Reconciliation, effected by God in Christ crucified, is inscribed in the history of the world. That history now includes among its irreversible elements the event of God having become man and having died to save man. But reconciliation finds a permanent historical expression in the Body of Christ, which is the Church, in which the Son of God calls together "his brethren from all peoples" (7) and, as her Head (cf. Col 1: 18), is her principle of authority and of action that constitutes her on earth as a "reconciled world" (8).

Since the Church is the Body of Christ and Christ is the "Saviour of his body" (Eph 5:23), in order to be worthy members of this Body all must in fidelity to the Christian commitment contribute to preserving it in its original nature as the community of those who have been reconciled a community having its origin in Christ, who is our peace (cf. Eph 2:14) and who "makes us reconciled" (9).

In fact, once reconciliation has been received, it is, like grace and like life, an impulse and a current that transform their beneficiaries into agents and transmitters of the same reconciliation. For every Christian the credential of his authenticity in the Church and in the world is this: "First make peace with yourself, so that when you have become peaceful you may bring peace to others" (10).

The duty of making peace extends personally to each and every member of the faithful. If it is not fulfilled, even the sacrifice of worship which they intend to offer (Mt 5:23 ff.) remains ineffective. Mutual reconciliation, in fact, shares in the very value of the sacrifice itself, and together with it constitutes a single offering pleasing to God (11).

In order that this duty may be effectively fulfilled and that reconciliation which takes place in the depths of the heart may have a public character just like the death of Christ that brings it about, the Lord has conferred on the Apostles and on the Church's Pastors, their successors, the "ministry of reconciliation" (2 Cor 5:18). "Taking on as it were the person of Christ" (12), they are permanently deputed "to build up their flock in truth and holiness" (13).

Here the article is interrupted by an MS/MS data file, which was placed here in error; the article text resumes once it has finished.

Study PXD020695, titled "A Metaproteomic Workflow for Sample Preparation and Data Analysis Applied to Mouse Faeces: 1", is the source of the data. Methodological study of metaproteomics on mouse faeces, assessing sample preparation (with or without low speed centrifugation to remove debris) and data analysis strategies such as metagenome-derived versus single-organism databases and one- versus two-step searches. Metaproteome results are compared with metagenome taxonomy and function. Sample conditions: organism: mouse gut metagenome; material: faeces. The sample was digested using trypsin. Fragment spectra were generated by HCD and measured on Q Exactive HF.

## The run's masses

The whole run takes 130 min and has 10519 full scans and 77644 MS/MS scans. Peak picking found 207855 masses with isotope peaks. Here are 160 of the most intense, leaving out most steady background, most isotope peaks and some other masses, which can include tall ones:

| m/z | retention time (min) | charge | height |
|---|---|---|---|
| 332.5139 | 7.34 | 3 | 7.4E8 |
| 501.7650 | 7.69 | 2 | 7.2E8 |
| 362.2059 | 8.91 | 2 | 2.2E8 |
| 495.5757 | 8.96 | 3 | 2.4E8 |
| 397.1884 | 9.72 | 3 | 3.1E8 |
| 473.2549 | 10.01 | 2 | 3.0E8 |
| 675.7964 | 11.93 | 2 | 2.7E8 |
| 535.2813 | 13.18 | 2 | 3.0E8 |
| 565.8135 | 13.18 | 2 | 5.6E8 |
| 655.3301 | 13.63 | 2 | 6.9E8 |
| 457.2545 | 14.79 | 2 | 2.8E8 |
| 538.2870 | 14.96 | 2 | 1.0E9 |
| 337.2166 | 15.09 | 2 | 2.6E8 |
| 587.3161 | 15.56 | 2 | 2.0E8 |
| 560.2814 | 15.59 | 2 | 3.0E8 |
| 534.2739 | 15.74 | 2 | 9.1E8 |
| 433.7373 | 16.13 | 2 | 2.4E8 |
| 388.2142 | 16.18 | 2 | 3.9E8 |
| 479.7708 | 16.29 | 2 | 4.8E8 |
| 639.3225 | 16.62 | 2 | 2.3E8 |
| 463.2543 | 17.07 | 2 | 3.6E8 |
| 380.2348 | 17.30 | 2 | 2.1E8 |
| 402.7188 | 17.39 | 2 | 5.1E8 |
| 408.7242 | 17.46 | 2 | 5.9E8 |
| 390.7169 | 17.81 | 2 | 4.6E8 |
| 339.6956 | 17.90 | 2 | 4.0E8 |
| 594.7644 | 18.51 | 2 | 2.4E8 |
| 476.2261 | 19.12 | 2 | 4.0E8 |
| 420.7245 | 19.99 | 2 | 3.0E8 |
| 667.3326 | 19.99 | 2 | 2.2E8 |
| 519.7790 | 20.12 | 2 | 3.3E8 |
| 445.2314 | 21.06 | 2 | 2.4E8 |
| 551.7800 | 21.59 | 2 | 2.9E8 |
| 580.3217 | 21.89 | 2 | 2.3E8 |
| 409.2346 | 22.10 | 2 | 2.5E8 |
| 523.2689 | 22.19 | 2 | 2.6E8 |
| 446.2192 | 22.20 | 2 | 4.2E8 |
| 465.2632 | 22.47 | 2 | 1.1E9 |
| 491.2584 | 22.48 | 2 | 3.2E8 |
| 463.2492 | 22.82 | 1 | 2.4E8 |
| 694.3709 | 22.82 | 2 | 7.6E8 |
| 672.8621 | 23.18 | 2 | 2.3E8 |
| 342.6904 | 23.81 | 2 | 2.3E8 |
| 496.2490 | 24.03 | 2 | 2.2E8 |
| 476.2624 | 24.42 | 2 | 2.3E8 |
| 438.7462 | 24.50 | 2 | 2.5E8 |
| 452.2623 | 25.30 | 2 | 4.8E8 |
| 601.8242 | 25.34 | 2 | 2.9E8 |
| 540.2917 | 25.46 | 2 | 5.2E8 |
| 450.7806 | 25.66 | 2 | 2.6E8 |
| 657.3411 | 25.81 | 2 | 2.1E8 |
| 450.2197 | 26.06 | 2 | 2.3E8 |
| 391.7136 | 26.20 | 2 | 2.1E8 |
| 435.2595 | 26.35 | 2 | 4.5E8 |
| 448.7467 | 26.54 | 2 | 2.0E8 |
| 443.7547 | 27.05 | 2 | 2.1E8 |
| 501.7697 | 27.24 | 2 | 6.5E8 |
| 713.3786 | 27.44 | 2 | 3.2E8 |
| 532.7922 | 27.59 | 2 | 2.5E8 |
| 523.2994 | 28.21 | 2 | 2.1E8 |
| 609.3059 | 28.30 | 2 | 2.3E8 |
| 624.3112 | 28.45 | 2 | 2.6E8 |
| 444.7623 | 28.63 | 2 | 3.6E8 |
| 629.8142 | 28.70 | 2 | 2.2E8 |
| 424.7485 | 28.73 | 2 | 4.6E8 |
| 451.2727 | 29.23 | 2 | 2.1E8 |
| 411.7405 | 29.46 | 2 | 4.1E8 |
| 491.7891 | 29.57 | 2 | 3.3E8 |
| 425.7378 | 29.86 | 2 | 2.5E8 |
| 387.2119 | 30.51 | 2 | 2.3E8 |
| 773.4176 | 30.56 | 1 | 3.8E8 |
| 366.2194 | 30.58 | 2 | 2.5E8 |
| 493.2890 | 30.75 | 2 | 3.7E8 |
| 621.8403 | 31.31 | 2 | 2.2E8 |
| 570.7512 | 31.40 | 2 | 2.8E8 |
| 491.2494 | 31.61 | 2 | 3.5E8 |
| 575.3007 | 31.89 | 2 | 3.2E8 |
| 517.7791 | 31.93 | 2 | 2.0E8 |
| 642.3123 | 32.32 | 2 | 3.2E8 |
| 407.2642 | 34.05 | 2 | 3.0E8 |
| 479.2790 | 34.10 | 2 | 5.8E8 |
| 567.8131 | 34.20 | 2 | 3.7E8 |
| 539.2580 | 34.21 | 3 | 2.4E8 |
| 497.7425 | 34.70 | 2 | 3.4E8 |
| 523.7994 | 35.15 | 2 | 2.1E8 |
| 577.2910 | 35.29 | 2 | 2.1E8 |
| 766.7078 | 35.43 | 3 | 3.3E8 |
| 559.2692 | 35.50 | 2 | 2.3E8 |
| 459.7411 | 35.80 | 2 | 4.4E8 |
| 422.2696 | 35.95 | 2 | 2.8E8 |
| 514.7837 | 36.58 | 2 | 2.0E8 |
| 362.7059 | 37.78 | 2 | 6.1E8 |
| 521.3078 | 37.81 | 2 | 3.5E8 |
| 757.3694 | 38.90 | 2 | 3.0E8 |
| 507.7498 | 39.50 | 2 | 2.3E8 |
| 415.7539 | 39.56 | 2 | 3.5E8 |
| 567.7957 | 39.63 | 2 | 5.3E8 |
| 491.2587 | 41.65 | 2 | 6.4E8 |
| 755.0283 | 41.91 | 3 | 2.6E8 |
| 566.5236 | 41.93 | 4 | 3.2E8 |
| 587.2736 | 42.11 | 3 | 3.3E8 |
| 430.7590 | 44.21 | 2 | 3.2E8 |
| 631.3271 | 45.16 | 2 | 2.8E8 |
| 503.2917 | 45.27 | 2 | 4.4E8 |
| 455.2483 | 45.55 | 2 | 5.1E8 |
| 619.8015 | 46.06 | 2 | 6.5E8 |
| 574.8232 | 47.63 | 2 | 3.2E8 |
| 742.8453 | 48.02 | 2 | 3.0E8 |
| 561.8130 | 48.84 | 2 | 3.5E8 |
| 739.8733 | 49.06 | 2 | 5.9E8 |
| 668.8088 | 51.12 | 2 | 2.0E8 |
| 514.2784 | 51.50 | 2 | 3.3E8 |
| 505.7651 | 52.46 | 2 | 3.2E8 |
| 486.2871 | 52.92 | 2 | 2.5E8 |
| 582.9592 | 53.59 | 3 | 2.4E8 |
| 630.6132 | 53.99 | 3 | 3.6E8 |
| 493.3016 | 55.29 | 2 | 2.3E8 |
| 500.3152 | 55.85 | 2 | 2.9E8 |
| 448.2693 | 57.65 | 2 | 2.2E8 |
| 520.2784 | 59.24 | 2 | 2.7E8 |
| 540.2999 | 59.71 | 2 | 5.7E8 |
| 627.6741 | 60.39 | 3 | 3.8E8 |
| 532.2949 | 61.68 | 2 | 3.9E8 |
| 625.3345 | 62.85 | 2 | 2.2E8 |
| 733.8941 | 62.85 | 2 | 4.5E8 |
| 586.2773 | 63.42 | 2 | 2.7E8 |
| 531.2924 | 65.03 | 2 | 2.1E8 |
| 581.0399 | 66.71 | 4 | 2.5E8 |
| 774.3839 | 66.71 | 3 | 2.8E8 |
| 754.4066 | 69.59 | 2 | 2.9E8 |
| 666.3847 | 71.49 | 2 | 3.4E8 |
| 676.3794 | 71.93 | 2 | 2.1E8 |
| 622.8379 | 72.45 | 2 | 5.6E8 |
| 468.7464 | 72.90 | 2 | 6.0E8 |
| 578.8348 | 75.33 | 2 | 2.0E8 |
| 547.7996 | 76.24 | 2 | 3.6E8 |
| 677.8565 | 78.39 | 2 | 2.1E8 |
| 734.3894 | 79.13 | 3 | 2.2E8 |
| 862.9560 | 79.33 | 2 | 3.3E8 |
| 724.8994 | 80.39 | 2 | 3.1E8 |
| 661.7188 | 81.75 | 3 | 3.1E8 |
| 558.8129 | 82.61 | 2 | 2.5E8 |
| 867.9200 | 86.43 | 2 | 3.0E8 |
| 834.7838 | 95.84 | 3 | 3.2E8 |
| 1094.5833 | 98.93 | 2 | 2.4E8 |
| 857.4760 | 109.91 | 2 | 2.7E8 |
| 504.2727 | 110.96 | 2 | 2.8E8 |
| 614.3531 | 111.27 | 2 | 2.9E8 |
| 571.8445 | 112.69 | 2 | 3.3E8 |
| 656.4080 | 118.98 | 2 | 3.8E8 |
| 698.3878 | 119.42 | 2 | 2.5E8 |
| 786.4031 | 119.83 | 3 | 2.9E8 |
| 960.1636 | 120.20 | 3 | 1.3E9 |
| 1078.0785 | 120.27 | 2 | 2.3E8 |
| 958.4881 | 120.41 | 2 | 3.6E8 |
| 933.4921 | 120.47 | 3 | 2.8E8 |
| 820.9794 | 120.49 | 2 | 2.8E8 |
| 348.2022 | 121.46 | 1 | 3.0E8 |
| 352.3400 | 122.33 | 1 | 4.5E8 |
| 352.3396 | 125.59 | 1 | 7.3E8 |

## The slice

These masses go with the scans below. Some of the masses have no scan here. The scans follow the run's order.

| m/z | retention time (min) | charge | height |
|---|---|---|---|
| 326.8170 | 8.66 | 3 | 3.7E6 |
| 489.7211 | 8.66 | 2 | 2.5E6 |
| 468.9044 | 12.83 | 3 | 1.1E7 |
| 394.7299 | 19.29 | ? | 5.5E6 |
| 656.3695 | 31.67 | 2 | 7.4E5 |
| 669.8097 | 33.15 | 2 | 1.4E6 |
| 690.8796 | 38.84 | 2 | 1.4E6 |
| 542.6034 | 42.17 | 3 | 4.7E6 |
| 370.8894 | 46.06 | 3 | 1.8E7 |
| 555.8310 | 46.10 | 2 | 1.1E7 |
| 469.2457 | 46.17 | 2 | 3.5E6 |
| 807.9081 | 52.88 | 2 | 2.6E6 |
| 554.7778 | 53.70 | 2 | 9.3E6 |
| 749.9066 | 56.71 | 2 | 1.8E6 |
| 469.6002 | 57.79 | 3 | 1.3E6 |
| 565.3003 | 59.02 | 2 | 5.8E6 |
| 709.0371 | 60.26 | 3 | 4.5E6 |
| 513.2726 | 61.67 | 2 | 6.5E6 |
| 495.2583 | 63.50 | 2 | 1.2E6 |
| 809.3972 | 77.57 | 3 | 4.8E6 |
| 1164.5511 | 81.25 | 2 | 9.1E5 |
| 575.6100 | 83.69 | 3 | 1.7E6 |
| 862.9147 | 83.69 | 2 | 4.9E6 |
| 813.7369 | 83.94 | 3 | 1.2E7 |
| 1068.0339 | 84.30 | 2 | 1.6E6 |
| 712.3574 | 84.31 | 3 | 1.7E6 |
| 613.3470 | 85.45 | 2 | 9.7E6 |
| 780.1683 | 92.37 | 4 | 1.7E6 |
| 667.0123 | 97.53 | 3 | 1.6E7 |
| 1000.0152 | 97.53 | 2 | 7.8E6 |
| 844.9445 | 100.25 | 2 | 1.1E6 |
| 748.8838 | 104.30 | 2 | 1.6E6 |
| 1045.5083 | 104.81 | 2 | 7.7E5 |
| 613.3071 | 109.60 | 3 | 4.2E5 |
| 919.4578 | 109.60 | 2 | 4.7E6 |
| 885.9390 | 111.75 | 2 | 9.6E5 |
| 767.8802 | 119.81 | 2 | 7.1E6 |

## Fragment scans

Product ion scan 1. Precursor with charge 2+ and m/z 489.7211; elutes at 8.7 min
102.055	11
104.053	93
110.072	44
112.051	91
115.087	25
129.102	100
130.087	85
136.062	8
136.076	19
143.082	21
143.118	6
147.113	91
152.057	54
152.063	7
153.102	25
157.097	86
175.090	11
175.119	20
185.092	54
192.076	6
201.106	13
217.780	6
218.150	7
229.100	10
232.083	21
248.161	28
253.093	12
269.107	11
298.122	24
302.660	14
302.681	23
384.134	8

The Church therefore, because she is a "reconciled world", is also a reality that is by nature permanently reconciling. As such she is the presence and the action of God, who "in Christ was reconciling the world to himself" (2 Cor 5:19). This action and presence are expressed primarily in Baptism, in the forgiveness of sins and in the Eucharistic celebration, which is the renewal of the redeeming Sacrifice of Christ and the effective sign of the unity of the People of God (14).


Reconciliation, in its double aspect of peace restored between God and men and between man and man, is the first fruit of the Redemption, and like the Redemption has dimensions that are universal both in extent and in intensity. The whole of creation therefore is involved in reconciliation "till the universal restoration comes" (Acts 3:21), when all creatures will again meet Christ, the "first to be born from the dead" (Col 1:18).

And since this reconciliation finds a privileged expression and greater concentration in the Church, the latter is "a kind of sacrament or sign of intimate union with God, and of the unity of all mankind" (15). It is the source from which radiate union of men with God and unity of men among themselves, which, through progressive affirmation in time, will find completion at the end of time.

In order to be able to express fully this sacramentality of hers, with which is bound up the very reason for her existence, the Church must be a meaningful sign, as is demanded of every sacrament. That is, there must be realized and verified in her that harmony and consistency of doctrine, life and worship which marked the first days of her existence (cf. Acts 2:42) and which ever remain her essential element (cf. Eph 4:4-6; 1 Cor 1: 10). This harmony, in contrast to any division that might attack the solidity of her structure, cannot but increase the force of her witness, reveal the reasons for her existence and throw clearer light upon her credibility.

In order to cooperate with God's plans in the world, all the faithful must persevere in fidelity to the Holy Spirit, who unifies the Church in "fellowship and service" and "by the power of the Gospel . . . makes the Church grow, perpetually renews her, and leads her to perfect union with her Spouse" (16). This fidelity cannot fail to have happy ecumenical effects upon the quest for the visible unity of all Christians, in the manner laid down by Christ, in one and the same Church; and this Church will thus be a more effective leaven of fraternal oneness in the community of the peoples.